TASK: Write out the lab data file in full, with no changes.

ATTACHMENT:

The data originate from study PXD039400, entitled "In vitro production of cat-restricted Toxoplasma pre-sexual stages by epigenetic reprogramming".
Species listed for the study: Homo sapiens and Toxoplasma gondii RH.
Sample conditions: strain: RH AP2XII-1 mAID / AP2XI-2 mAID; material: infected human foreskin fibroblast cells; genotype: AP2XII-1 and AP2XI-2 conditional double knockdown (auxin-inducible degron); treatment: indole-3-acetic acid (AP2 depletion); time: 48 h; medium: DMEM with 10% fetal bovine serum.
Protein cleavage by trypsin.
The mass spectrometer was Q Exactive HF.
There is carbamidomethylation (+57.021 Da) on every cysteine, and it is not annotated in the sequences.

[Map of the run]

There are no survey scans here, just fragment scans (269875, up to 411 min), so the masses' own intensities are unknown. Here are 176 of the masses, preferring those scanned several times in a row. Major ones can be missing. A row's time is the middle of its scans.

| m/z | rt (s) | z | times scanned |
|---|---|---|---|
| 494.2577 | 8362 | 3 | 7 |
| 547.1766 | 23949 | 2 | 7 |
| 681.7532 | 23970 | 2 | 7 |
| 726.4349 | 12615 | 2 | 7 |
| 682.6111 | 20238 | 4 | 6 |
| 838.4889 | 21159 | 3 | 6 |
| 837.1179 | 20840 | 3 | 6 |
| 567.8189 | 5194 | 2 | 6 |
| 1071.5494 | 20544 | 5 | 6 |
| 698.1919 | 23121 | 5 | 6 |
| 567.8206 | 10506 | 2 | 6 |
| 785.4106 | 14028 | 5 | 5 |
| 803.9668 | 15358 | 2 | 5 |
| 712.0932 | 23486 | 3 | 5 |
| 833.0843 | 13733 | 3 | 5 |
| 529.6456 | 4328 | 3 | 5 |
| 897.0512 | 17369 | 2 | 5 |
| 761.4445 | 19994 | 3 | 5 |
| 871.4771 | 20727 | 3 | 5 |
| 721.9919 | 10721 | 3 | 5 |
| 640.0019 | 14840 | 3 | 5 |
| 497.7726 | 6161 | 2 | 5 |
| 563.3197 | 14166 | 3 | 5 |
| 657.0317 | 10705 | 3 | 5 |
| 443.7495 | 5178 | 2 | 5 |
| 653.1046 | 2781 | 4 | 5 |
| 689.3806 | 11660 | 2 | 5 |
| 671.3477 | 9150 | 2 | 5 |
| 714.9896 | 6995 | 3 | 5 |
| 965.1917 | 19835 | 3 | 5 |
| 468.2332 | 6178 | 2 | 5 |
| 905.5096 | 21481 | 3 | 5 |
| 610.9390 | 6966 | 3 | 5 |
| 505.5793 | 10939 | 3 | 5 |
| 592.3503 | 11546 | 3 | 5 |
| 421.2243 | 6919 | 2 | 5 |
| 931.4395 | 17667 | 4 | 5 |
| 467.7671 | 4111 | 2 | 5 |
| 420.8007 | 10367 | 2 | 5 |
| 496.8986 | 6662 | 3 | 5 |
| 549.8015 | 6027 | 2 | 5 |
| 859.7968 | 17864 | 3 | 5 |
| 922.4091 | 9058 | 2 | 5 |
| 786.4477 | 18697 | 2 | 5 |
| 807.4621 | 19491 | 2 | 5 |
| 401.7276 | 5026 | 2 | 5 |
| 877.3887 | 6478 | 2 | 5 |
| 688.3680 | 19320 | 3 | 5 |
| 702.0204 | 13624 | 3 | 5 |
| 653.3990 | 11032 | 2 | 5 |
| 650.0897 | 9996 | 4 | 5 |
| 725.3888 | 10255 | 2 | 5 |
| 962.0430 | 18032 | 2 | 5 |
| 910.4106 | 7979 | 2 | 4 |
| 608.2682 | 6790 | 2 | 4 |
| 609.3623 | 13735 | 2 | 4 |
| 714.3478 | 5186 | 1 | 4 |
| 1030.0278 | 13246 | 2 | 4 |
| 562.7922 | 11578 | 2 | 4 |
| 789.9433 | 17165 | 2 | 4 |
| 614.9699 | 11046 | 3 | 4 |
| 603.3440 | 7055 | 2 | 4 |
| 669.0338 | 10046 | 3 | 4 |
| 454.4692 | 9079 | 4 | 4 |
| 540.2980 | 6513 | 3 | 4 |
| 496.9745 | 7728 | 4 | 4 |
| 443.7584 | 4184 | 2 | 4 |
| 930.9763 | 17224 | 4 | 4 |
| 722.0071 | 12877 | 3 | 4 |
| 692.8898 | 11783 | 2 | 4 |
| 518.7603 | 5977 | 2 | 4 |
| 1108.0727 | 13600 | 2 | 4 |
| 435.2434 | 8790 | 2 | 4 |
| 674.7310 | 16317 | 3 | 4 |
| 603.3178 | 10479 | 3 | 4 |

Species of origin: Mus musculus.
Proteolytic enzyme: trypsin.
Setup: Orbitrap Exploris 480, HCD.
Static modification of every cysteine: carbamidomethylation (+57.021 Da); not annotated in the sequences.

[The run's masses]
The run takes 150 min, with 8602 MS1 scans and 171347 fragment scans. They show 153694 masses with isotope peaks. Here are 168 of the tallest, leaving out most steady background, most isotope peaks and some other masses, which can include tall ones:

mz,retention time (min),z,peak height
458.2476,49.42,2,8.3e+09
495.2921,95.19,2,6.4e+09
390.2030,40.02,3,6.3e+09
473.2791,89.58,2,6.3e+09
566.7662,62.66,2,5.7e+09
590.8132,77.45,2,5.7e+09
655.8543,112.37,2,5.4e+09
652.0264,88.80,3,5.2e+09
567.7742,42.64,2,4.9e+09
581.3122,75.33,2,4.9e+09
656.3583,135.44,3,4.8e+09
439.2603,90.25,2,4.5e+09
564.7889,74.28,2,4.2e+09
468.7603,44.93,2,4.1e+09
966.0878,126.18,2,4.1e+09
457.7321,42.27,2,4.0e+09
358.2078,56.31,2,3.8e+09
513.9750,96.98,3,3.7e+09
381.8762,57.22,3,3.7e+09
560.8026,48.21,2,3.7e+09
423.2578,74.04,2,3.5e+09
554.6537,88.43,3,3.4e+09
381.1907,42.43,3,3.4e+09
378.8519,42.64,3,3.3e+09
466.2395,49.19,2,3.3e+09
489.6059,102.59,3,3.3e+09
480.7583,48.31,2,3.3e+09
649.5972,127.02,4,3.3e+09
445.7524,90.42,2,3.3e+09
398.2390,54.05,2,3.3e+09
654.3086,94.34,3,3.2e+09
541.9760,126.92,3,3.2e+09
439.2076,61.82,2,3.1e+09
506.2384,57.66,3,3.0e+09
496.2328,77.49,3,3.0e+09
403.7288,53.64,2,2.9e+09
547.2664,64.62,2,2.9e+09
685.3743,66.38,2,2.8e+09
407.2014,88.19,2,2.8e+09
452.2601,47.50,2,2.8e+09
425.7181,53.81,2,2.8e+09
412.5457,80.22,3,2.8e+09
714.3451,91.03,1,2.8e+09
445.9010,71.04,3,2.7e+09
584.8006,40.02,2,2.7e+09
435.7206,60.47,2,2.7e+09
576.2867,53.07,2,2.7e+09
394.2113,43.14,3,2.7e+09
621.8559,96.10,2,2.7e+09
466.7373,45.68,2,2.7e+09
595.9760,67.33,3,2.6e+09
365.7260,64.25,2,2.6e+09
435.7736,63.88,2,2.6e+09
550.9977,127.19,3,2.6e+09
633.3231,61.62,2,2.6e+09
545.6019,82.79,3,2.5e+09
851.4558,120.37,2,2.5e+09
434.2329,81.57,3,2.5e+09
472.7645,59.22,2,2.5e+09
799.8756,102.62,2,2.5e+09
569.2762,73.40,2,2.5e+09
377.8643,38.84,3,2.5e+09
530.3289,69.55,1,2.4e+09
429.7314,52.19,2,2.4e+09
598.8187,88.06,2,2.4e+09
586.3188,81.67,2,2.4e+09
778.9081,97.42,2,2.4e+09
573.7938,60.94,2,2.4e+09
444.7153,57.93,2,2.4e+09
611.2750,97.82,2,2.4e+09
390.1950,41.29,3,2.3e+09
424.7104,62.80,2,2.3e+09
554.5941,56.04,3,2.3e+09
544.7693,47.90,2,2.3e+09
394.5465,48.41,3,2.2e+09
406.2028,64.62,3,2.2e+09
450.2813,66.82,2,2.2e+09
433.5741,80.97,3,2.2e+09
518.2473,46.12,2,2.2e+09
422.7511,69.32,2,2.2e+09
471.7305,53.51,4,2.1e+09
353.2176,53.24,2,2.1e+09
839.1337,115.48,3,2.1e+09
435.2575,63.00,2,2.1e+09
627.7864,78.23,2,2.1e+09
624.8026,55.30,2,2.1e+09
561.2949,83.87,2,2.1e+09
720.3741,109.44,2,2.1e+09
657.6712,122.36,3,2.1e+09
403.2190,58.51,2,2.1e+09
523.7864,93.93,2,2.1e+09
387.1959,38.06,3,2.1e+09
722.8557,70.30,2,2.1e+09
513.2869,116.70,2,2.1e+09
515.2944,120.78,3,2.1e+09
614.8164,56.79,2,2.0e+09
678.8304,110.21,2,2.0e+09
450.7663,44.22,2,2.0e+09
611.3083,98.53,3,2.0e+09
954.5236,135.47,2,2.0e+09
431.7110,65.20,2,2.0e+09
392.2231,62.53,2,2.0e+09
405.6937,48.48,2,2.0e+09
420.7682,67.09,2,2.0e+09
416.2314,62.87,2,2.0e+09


The data originate from study PXD039400, entitled "In vitro production of cat-restricted Toxoplasma pre-sexual stages by epigenetic reprogramming".
Species listed for the study: Homo sapiens and Toxoplasma gondii RH.
Sample conditions: strain: RH AP2XII-1 mAID / AP2XI-2 mAID; material: infected human foreskin fibroblast cells; genotype: AP2XII-1 and AP2XI-2 conditional double knockdown (auxin-inducible degron); treatment: indole-3-acetic acid (AP2 depletion); time: 48 h; medium: DMEM with 10% fetal bovine serum.
Protein cleavage by trypsin.
The mass spectrometer was Q Exactive HF.
There is carbamidomethylation (+57.021 Da) on every cysteine, and it is not annotated in the sequences.

[Map of the run]

There are no survey scans here, just fragment scans (269875, up to 411 min), so the masses' own intensities are unknown. Here are 176 of the masses, preferring those scanned several times in a row. Major ones can be missing. A row's time is the middle of its scans.

| m/z | rt (s) | z | times scanned |
|---|---|---|---|
| 494.2577 | 8362 | 3 | 7 |
| 547.1766 | 23949 | 2 | 7 |
| 681.7532 | 23970 | 2 | 7 |
| 726.4349 | 12615 | 2 | 7 |
| 682.6111 | 20238 | 4 | 6 |
| 838.4889 | 21159 | 3 | 6 |
| 837.1179 | 20840 | 3 | 6 |
| 567.8189 | 5194 | 2 | 6 |
| 1071.5494 | 20544 | 5 | 6 |
| 698.1919 | 23121 | 5 | 6 |
| 567.8206 | 10506 | 2 | 6 |
| 785.4106 | 14028 | 5 | 5 |
| 803.9668 | 15358 | 2 | 5 |
| 712.0932 | 23486 | 3 | 5 |
| 833.0843 | 13733 | 3 | 5 |
| 529.6456 | 4328 | 3 | 5 |
| 897.0512 | 17369 | 2 | 5 |
| 761.4445 | 19994 | 3 | 5 |
| 871.4771 | 20727 | 3 | 5 |
| 721.9919 | 10721 | 3 | 5 |
| 640.0019 | 14840 | 3 | 5 |
| 497.7726 | 6161 | 2 | 5 |
| 563.3197 | 14166 | 3 | 5 |
| 657.0317 | 10705 | 3 | 5 |
| 443.7495 | 5178 | 2 | 5 |
| 653.1046 | 2781 | 4 | 5 |
| 689.3806 | 11660 | 2 | 5 |
| 671.3477 | 9150 | 2 | 5 |
| 714.9896 | 6995 | 3 | 5 |
| 965.1917 | 19835 | 3 | 5 |
| 468.2332 | 6178 | 2 | 5 |
| 905.5096 | 21481 | 3 | 5 |
| 610.9390 | 6966 | 3 | 5 |
| 505.5793 | 10939 | 3 | 5 |
| 592.3503 | 11546 | 3 | 5 |
| 421.2243 | 6919 | 2 | 5 |
| 931.4395 | 17667 | 4 | 5 |
| 467.7671 | 4111 | 2 | 5 |
| 420.8007 | 10367 | 2 | 5 |
| 496.8986 | 6662 | 3 | 5 |
| 549.8015 | 6027 | 2 | 5 |
| 859.7968 | 17864 | 3 | 5 |
| 922.4091 | 9058 | 2 | 5 |
| 786.4477 | 18697 | 2 | 5 |
| 807.4621 | 19491 | 2 | 5 |
| 401.7276 | 5026 | 2 | 5 |
| 877.3887 | 6478 | 2 | 5 |
| 688.3680 | 19320 | 3 | 5 |
| 702.0204 | 13624 | 3 | 5 |
| 653.3990 | 11032 | 2 | 5 |
| 650.0897 | 9996 | 4 | 5 |
| 725.3888 | 10255 | 2 | 5 |
| 962.0430 | 18032 | 2 | 5 |
| 910.4106 | 7979 | 2 | 4 |
| 608.2682 | 6790 | 2 | 4 |
| 609.3623 | 13735 | 2 | 4 |
| 714.3478 | 5186 | 1 | 4 |
| 1030.0278 | 13246 | 2 | 4 |
| 562.7922 | 11578 | 2 | 4 |
| 789.9433 | 17165 | 2 | 4 |
| 614.9699 | 11046 | 3 | 4 |
| 603.3440 | 7055 | 2 | 4 |
| 669.0338 | 10046 | 3 | 4 |
| 454.4692 | 9079 | 4 | 4 |
| 540.2980 | 6513 | 3 | 4 |
| 496.9745 | 7728 | 4 | 4 |
| 443.7584 | 4184 | 2 | 4 |
| 930.9763 | 17224 | 4 | 4 |
| 722.0071 | 12877 | 3 | 4 |
| 692.8898 | 11783 | 2 | 4 |
| 518.7603 | 5977 | 2 | 4 |
| 1108.0727 | 13600 | 2 | 4 |
| 435.2434 | 8790 | 2 | 4 |
| 674.7310 | 16317 | 3 | 4 |
| 603.3178 | 10479 | 3 | 4 |

Species of origin: Mus musculus.
Proteolytic enzyme: trypsin.
Setup: Orbitrap Exploris 480, HCD.
Static modification of every cysteine: carbamidomethylation (+57.021 Da); not annotated in the sequences.

[The run's masses]
The run takes 150 min, with 8602 MS1 scans and 171347 fragment scans. They show 153694 masses with isotope peaks. Here are 168 of the tallest, leaving out most steady background, most isotope peaks and some other masses, which can include tall ones:

mz,retention time (min),z,peak height
458.2476,49.42,2,8.3e+09
495.2921,95.19,2,6.4e+09
390.2030,40.02,3,6.3e+09
473.2791,89.58,2,6.3e+09
566.7662,62.66,2,5.7e+09
590.8132,77.45,2,5.7e+09
655.8543,112.37,2,5.4e+09
652.0264,88.80,3,5.2e+09
567.7742,42.64,2,4.9e+09
581.3122,75.33,2,4.9e+09
656.3583,135.44,3,4.8e+09
439.2603,90.25,2,4.5e+09
564.7889,74.28,2,4.2e+09
468.7603,44.93,2,4.1e+09
966.0878,126.18,2,4.1e+09
457.7321,42.27,2,4.0e+09
358.2078,56.31,2,3.8e+09
513.9750,96.98,3,3.7e+09
381.8762,57.22,3,3.7e+09
560.8026,48.21,2,3.7e+09
423.2578,74.04,2,3.5e+09
554.6537,88.43,3,3.4e+09
381.1907,42.43,3,3.4e+09
378.8519,42.64,3,3.3e+09
466.2395,49.19,2,3.3e+09
489.6059,102.59,3,3.3e+09
480.7583,48.31,2,3.3e+09
649.5972,127.02,4,3.3e+09
445.7524,90.42,2,3.3e+09
398.2390,54.05,2,3.3e+09
654.3086,94.34,3,3.2e+09
541.9760,126.92,3,3.2e+09
439.2076,61.82,2,3.1e+09
506.2384,57.66,3,3.0e+09
496.2328,77.49,3,3.0e+09
403.7288,53.64,2,2.9e+09
547.2664,64.62,2,2.9e+09
685.3743,66.38,2,2.8e+09
407.2014,88.19,2,2.8e+09
452.2601,47.50,2,2.8e+09
425.7181,53.81,2,2.8e+09
412.5457,80.22,3,2.8e+09
714.3451,91.03,1,2.8e+09
445.9010,71.04,3,2.7e+09
584.8006,40.02,2,2.7e+09
435.7206,60.47,2,2.7e+09
576.2867,53.07,2,2.7e+09
394.2113,43.14,3,2.7e+09
621.8559,96.10,2,2.7e+09
466.7373,45.68,2,2.7e+09
595.9760,67.33,3,2.6e+09
365.7260,64.25,2,2.6e+09
435.7736,63.88,2,2.6e+09
550.9977,127.19,3,2.6e+09
633.3231,61.62,2,2.6e+09
545.6019,82.79,3,2.5e+09
851.4558,120.37,2,2.5e+09
434.2329,81.57,3,2.5e+09
472.7645,59.22,2,2.5e+09
799.8756,102.62,2,2.5e+09
569.2762,73.40,2,2.5e+09
377.8643,38.84,3,2.5e+09
530.3289,69.55,1,2.4e+09
429.7314,52.19,2,2.4e+09
598.8187,88.06,2,2.4e+09
586.3188,81.67,2,2.4e+09
778.9081,97.42,2,2.4e+09
573.7938,60.94,2,2.4e+09
444.7153,57.93,2,2.4e+09
611.2750,97.82,2,2.4e+09
390.1950,41.29,3,2.3e+09
424.7104,62.80,2,2.3e+09
554.5941,56.04,3,2.3e+09
544.7693,47.90,2,2.3e+09
394.5465,48.41,3,2.2e+09
406.2028,64.62,3,2.2e+09
450.2813,66.82,2,2.2e+09
433.5741,80.97,3,2.2e+09
518.2473,46.12,2,2.2e+09
422.7511,69.32,2,2.2e+09
471.7305,53.51,4,2.1e+09
353.2176,53.24,2,2.1e+09
839.1337,115.48,3,2.1e+09
435.2575,63.00,2,2.1e+09
627.7864,78.23,2,2.1e+09
624.8026,55.30,2,2.1e+09
561.2949,83.87,2,2.1e+09
720.3741,109.44,2,2.1e+09
657.6712,122.36,3,2.1e+09
403.2190,58.51,2,2.1e+09
523.7864,93.93,2,2.1e+09
387.1959,38.06,3,2.1e+09
722.8557,70.30,2,2.1e+09
513.2869,116.70,2,2.1e+09
515.2944,120.78,3,2.1e+09
614.8164,56.79,2,2.0e+09
678.8304,110.21,2,2.0e+09
450.7663,44.22,2,2.0e+09
611.3083,98.53,3,2.0e+09
954.5236,135.47,2,2.0e+09
431.7110,65.20,2,2.0e+09
392.2231,62.53,2,2.0e+09
405.6937,48.48,2,2.0e+09
420.7682,67.09,2,2.0e+09
416.2314,62.87,2,2.0e+09